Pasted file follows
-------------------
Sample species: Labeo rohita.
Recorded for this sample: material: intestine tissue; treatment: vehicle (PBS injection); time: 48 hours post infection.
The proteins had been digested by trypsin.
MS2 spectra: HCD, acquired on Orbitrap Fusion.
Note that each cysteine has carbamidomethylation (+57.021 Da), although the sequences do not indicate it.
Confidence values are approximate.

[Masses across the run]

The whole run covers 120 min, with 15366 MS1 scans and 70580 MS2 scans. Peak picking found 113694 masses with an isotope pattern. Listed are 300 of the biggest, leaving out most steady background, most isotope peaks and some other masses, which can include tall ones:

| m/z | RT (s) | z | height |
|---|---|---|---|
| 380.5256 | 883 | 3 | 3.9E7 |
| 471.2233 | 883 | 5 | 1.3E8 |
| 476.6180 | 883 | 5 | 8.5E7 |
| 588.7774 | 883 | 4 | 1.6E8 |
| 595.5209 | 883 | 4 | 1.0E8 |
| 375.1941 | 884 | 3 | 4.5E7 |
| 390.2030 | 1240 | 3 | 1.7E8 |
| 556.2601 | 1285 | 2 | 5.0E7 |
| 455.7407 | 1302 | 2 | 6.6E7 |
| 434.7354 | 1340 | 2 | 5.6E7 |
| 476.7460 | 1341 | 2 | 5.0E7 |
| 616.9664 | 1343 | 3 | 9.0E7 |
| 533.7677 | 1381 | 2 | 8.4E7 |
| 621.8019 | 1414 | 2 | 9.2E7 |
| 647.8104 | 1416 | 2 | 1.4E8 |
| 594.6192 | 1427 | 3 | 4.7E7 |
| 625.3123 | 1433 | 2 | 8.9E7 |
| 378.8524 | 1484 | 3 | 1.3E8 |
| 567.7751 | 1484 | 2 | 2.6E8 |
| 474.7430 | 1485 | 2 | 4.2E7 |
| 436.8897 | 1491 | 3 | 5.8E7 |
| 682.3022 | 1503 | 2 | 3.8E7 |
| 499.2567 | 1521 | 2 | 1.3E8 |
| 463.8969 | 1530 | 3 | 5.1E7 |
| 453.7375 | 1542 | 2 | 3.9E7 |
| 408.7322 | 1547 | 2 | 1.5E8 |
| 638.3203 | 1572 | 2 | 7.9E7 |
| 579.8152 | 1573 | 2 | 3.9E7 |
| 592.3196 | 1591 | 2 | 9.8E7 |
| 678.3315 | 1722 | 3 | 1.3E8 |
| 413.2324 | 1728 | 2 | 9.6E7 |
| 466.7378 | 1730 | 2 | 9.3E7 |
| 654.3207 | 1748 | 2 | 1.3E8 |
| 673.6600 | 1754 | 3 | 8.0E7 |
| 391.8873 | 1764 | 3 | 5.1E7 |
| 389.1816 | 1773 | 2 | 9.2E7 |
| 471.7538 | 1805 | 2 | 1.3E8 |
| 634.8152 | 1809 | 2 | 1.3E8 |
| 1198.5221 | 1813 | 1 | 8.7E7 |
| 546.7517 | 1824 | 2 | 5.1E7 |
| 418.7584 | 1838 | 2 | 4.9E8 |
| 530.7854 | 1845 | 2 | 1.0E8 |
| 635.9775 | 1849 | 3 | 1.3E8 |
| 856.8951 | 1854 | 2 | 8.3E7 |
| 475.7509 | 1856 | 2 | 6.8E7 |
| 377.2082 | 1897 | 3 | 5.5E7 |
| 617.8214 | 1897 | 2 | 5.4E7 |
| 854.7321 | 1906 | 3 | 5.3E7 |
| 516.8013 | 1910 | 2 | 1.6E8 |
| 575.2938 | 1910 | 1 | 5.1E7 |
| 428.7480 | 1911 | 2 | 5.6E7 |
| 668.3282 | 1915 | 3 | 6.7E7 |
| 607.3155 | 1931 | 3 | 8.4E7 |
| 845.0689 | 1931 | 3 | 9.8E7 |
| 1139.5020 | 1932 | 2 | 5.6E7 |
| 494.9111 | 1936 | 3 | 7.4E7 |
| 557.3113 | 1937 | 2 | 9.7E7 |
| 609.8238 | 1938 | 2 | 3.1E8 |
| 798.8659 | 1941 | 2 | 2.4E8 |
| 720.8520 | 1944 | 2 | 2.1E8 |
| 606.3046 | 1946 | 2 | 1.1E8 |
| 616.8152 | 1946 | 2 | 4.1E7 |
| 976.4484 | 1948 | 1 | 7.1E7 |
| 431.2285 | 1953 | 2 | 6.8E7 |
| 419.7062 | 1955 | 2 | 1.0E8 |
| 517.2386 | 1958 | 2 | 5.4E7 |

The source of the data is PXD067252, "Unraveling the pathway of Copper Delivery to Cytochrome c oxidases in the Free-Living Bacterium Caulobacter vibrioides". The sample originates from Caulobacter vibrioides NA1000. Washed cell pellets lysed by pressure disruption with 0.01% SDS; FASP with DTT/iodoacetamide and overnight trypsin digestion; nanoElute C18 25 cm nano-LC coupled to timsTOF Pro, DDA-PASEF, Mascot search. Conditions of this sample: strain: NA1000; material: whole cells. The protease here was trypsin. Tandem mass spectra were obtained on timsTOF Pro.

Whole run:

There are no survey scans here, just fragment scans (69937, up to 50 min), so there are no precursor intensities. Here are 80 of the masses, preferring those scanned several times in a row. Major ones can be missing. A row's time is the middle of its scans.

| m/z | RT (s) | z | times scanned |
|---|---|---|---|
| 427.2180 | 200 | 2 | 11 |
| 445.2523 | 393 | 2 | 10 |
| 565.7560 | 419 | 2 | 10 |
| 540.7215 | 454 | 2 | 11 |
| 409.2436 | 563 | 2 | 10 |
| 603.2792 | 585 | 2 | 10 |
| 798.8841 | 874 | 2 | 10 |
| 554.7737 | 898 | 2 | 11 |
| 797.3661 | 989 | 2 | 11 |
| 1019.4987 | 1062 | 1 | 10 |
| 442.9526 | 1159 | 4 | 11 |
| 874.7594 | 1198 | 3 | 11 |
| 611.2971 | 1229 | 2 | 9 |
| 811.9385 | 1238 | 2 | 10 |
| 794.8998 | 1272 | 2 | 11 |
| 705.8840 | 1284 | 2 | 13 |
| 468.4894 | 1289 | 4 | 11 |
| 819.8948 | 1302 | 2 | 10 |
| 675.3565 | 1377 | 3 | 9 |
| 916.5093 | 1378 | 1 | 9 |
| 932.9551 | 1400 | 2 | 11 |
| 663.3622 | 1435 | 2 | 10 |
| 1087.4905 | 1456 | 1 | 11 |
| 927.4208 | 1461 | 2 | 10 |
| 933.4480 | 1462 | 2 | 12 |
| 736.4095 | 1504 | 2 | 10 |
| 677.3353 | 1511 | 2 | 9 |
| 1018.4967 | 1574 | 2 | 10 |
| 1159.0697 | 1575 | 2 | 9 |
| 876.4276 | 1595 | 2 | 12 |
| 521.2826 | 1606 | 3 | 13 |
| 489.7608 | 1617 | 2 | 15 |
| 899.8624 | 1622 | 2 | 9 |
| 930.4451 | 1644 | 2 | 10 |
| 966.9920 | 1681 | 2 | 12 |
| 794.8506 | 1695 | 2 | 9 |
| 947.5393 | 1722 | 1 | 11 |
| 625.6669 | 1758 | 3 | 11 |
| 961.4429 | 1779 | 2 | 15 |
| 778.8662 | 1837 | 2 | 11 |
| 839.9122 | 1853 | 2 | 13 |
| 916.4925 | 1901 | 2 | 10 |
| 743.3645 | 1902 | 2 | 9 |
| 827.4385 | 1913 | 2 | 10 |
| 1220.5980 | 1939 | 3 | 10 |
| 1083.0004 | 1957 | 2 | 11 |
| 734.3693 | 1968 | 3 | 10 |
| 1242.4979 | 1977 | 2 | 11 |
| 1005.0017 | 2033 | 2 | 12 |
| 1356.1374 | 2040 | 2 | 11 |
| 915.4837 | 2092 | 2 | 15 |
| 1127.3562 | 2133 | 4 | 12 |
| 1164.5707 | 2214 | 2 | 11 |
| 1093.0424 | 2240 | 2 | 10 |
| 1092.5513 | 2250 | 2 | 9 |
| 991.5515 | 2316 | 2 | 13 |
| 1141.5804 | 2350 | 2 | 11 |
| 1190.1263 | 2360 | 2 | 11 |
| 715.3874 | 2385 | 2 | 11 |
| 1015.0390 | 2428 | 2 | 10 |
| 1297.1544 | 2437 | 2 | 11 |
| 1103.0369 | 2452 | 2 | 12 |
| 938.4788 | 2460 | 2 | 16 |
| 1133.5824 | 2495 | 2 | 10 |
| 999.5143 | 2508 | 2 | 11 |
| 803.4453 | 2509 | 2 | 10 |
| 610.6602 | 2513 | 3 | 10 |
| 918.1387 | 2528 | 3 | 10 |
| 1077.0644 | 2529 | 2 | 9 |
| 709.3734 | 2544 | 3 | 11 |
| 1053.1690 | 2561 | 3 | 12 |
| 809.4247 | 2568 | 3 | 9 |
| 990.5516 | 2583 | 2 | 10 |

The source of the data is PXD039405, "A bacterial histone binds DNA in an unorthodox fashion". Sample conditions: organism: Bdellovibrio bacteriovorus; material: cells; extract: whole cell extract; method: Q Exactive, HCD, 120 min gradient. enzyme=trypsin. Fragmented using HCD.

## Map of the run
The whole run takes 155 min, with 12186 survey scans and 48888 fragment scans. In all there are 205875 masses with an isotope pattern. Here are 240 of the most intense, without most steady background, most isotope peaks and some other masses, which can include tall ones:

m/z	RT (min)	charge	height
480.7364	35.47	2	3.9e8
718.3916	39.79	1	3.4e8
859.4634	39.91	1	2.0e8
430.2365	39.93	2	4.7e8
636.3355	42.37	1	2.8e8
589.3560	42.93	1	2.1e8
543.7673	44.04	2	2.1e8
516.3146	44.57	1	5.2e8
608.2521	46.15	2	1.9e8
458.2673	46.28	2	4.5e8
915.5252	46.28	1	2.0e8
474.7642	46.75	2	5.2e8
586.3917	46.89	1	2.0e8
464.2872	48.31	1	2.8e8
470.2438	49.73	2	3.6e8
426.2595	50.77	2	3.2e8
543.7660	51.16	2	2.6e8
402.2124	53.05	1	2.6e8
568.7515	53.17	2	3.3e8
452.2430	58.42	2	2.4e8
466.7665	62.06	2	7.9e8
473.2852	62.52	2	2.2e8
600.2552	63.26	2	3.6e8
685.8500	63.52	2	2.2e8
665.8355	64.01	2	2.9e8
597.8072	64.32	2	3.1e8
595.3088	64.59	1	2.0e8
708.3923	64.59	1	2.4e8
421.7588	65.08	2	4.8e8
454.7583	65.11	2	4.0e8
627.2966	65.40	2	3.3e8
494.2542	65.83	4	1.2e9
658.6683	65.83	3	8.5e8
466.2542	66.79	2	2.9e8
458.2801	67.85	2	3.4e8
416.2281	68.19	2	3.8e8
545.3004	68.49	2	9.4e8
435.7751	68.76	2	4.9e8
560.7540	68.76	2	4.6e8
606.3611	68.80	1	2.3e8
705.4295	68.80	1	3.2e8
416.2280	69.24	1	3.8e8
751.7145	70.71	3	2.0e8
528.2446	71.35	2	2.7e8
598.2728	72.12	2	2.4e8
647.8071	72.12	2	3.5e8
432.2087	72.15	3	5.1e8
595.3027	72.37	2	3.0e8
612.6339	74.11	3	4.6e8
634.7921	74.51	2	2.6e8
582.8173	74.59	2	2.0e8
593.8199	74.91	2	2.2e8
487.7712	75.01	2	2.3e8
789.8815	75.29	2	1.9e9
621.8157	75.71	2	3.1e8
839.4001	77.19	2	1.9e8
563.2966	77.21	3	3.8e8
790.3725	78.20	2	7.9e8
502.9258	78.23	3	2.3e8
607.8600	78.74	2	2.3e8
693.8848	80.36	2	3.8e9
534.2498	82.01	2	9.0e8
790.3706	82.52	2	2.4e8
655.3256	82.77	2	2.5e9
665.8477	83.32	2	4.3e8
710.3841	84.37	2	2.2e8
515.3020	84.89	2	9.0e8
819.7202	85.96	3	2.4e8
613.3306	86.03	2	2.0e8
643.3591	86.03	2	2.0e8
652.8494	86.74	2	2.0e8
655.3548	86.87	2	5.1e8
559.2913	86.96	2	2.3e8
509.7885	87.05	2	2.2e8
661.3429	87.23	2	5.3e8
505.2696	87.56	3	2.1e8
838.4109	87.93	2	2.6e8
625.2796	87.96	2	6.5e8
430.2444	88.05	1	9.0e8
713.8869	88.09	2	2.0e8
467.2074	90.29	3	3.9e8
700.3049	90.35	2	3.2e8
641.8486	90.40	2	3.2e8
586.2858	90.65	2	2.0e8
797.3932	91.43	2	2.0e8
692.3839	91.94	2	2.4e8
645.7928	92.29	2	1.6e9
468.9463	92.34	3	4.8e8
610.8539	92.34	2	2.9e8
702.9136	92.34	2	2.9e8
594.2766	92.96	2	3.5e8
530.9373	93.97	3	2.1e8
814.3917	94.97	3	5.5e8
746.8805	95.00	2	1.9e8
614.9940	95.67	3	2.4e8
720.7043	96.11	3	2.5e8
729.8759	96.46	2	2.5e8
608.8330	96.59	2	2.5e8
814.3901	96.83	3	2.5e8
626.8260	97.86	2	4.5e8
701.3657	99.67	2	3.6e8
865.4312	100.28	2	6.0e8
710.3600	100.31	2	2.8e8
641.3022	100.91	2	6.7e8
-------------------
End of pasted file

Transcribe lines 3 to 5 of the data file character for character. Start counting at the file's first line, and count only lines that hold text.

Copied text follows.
The proteins had been digested by trypsin.
MS2 spectra: HCD, acquired on Orbitrap Fusion.
Note that each cysteine has carbamidomethylation (+57.021 Da), although the sequences do not indicate it.